A Coat of Silicon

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Science  02 Nov 2007:
Vol. 318, Issue 5851, pp. 717
DOI: 10.1126/science.318.5851.717c

Silicon materials with nanometer-scale morphologies have a wide range of possible photonic applications, spanning waveguide amplifiers, light-emitting diodes, and laser media. Existing methods for making silicon nanocrystals embedded in a silicon dioxide matrix (nc-Si/SiO2) generally involve nucleation from a silicon oxide film and may require subsequent patterning using a resist and etching technique. Hessel et al. show that nc-Si/SiO2 can instead be prepared as a thin-film material through the deposition of solutions of hydrogen silsesquioxane (HSQ) followed by thermal processing at 1100oC. By crosslinking the HSQ using an electron beam, the authors could generate stable patterns at sub-10 nm resolution, without the need for etching or oxidation steps. The main advantage of this method, though, was the capacity to create smooth conformal coatings on thin glass fibers. When pumped with a blue laser source or ultraviolet lamp, the coated fibers emitted a red/orange glow. Adding erbium chloride to the HSQ stock solution gave rise to a second photoluminescent band at wavelengths relevant for optical communications.— MSL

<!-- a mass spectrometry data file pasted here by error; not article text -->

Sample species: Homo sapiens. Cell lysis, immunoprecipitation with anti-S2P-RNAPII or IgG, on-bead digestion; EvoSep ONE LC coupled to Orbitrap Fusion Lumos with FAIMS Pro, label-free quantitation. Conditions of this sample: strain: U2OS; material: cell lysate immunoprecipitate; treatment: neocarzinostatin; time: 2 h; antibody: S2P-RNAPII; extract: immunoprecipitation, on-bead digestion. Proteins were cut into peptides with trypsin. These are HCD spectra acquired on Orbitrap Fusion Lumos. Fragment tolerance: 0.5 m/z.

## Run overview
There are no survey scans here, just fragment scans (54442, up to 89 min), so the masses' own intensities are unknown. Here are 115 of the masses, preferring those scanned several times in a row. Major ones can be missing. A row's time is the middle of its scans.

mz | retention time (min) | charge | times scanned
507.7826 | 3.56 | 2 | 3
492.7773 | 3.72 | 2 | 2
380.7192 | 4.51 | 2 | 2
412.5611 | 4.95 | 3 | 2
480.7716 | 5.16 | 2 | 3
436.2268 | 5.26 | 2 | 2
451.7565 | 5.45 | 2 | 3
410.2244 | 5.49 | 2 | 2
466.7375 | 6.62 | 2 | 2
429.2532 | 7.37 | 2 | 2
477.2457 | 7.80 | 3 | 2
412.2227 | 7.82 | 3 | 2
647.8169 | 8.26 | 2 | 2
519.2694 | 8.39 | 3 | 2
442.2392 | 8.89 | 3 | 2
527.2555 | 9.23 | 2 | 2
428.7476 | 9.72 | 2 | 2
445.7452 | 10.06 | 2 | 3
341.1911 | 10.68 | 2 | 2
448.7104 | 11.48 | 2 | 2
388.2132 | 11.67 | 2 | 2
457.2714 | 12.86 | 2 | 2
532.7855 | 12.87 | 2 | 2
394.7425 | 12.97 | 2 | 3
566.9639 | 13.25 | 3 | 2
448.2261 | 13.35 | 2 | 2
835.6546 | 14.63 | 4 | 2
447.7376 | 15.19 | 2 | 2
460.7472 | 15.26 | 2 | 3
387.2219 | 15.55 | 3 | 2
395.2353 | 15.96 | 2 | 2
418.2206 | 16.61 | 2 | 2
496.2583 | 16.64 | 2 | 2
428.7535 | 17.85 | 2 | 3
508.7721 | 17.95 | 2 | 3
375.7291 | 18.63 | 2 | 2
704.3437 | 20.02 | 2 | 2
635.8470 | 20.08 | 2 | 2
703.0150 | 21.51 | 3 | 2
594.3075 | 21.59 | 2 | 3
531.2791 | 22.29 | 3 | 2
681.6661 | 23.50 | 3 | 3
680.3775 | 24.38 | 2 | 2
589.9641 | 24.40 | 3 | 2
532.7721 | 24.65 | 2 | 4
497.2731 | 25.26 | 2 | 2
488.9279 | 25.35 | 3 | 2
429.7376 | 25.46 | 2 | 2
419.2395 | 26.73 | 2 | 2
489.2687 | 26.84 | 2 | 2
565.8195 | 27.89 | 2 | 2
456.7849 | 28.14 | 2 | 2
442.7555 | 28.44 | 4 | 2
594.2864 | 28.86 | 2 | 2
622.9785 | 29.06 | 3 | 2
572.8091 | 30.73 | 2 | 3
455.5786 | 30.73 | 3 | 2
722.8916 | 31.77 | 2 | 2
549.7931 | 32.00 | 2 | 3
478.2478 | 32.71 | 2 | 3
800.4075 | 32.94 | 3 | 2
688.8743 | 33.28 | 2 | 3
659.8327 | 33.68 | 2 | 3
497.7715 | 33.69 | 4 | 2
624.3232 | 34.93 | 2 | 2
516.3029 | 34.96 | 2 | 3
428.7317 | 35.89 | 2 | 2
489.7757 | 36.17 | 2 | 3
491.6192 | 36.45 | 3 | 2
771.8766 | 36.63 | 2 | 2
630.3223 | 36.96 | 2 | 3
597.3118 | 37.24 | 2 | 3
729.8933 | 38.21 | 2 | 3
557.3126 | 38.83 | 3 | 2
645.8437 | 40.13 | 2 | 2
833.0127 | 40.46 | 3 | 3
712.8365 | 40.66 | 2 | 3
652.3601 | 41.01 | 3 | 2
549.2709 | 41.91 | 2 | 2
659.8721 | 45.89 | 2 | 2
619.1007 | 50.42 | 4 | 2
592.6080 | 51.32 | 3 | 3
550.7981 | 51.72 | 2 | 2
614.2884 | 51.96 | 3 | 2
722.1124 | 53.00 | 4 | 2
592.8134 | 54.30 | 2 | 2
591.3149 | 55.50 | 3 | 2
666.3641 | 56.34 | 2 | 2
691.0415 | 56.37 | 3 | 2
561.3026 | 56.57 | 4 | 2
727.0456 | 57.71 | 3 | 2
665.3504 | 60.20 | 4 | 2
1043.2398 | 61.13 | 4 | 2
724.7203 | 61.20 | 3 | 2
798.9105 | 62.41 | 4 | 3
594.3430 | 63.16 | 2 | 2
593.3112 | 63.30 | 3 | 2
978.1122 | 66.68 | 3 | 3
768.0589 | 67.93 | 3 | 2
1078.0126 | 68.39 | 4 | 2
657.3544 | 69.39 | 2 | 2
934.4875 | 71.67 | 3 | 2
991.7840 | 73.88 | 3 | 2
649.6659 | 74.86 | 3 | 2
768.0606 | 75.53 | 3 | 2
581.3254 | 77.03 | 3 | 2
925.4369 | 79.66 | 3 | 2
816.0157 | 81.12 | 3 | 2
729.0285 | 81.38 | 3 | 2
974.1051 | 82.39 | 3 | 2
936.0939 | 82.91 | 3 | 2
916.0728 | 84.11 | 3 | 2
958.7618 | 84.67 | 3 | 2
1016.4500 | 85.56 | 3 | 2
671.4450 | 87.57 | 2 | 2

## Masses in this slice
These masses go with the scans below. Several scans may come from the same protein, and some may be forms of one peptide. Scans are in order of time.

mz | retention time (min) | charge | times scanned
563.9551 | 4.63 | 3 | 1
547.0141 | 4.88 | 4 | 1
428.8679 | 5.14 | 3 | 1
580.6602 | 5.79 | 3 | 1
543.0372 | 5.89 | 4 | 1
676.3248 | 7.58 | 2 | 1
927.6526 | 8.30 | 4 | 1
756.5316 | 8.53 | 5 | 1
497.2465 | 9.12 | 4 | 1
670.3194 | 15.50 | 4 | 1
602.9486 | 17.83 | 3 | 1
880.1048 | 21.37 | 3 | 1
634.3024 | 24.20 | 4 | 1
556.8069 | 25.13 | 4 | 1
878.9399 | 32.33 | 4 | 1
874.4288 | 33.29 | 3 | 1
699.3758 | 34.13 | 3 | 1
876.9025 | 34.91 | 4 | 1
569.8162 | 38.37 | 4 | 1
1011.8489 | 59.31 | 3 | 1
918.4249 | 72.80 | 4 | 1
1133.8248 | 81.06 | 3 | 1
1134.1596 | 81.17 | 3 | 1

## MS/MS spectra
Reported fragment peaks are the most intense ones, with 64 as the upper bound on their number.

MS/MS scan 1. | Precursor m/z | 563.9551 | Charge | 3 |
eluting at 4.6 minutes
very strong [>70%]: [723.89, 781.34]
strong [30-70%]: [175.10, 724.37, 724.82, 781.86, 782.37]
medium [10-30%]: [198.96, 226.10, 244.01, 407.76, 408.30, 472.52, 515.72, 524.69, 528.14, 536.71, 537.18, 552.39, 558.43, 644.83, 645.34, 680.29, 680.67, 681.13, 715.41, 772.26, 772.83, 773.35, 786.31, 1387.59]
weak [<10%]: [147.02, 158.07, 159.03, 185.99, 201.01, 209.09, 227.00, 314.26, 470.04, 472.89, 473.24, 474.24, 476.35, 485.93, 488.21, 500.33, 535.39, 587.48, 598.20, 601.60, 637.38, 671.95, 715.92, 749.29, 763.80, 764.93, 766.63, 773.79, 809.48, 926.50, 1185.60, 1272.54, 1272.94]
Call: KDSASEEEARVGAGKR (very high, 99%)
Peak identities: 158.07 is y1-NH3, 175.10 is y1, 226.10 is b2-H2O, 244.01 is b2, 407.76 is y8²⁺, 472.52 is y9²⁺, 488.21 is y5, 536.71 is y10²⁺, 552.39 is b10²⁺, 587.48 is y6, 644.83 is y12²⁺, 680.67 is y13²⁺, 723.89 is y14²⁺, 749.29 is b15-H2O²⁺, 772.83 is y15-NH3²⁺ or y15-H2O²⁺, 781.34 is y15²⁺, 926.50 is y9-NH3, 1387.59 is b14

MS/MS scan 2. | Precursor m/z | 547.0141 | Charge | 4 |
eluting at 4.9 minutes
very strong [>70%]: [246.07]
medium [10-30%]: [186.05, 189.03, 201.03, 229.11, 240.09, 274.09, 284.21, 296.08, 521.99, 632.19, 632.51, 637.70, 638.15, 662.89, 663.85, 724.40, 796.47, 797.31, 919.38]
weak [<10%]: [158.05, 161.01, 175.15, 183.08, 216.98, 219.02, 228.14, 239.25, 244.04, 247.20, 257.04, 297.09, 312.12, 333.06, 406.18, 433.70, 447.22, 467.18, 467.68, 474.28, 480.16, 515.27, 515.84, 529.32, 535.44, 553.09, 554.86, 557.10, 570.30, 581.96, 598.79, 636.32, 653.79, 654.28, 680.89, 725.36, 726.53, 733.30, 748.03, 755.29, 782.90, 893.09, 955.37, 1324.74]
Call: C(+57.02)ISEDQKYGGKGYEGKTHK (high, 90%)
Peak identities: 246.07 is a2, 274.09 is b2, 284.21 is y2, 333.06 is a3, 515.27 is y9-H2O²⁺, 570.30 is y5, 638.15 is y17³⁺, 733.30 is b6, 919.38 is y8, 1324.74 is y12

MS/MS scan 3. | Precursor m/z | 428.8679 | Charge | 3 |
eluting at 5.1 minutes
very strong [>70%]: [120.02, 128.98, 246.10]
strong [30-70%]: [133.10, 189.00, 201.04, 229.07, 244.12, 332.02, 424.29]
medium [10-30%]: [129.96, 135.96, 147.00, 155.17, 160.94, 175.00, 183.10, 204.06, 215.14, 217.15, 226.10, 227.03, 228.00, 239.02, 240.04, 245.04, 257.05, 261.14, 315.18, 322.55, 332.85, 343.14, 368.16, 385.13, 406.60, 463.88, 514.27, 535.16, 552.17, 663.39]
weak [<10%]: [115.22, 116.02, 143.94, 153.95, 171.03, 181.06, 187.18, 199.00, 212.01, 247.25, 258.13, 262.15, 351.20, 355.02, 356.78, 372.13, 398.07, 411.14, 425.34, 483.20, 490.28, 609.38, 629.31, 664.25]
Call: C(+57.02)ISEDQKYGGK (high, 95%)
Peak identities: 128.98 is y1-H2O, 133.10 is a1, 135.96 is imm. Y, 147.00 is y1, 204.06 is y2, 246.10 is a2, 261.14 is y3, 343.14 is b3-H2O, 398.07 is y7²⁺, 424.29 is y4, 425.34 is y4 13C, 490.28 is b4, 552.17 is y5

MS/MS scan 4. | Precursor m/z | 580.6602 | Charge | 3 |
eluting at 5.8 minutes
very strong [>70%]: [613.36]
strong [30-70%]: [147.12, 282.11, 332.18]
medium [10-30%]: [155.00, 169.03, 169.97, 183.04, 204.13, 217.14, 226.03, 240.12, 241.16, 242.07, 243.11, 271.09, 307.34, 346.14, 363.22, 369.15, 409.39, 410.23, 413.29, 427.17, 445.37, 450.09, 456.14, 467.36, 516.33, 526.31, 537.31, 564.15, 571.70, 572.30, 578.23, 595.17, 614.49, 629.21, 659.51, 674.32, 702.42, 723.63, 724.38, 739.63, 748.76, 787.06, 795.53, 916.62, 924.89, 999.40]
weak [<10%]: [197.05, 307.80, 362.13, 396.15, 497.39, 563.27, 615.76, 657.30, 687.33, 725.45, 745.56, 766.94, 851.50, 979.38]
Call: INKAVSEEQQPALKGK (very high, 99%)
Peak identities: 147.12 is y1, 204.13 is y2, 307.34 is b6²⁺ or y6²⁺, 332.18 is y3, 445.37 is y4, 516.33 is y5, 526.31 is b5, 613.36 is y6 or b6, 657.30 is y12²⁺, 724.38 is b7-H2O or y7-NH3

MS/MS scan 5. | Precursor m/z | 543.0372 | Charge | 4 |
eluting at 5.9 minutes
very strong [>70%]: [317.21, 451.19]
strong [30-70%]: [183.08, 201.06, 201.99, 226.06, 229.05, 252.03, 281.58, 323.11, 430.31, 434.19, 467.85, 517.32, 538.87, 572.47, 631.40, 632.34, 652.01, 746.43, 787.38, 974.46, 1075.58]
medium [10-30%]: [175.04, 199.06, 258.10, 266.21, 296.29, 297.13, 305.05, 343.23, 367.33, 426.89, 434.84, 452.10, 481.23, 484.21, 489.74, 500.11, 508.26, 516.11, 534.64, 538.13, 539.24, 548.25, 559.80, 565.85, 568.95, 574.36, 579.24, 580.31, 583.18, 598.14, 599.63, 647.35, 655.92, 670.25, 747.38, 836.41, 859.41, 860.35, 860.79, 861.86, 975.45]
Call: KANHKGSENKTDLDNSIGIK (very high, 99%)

Adv. Mater. 19 10.1002/adma.200700731 (2007).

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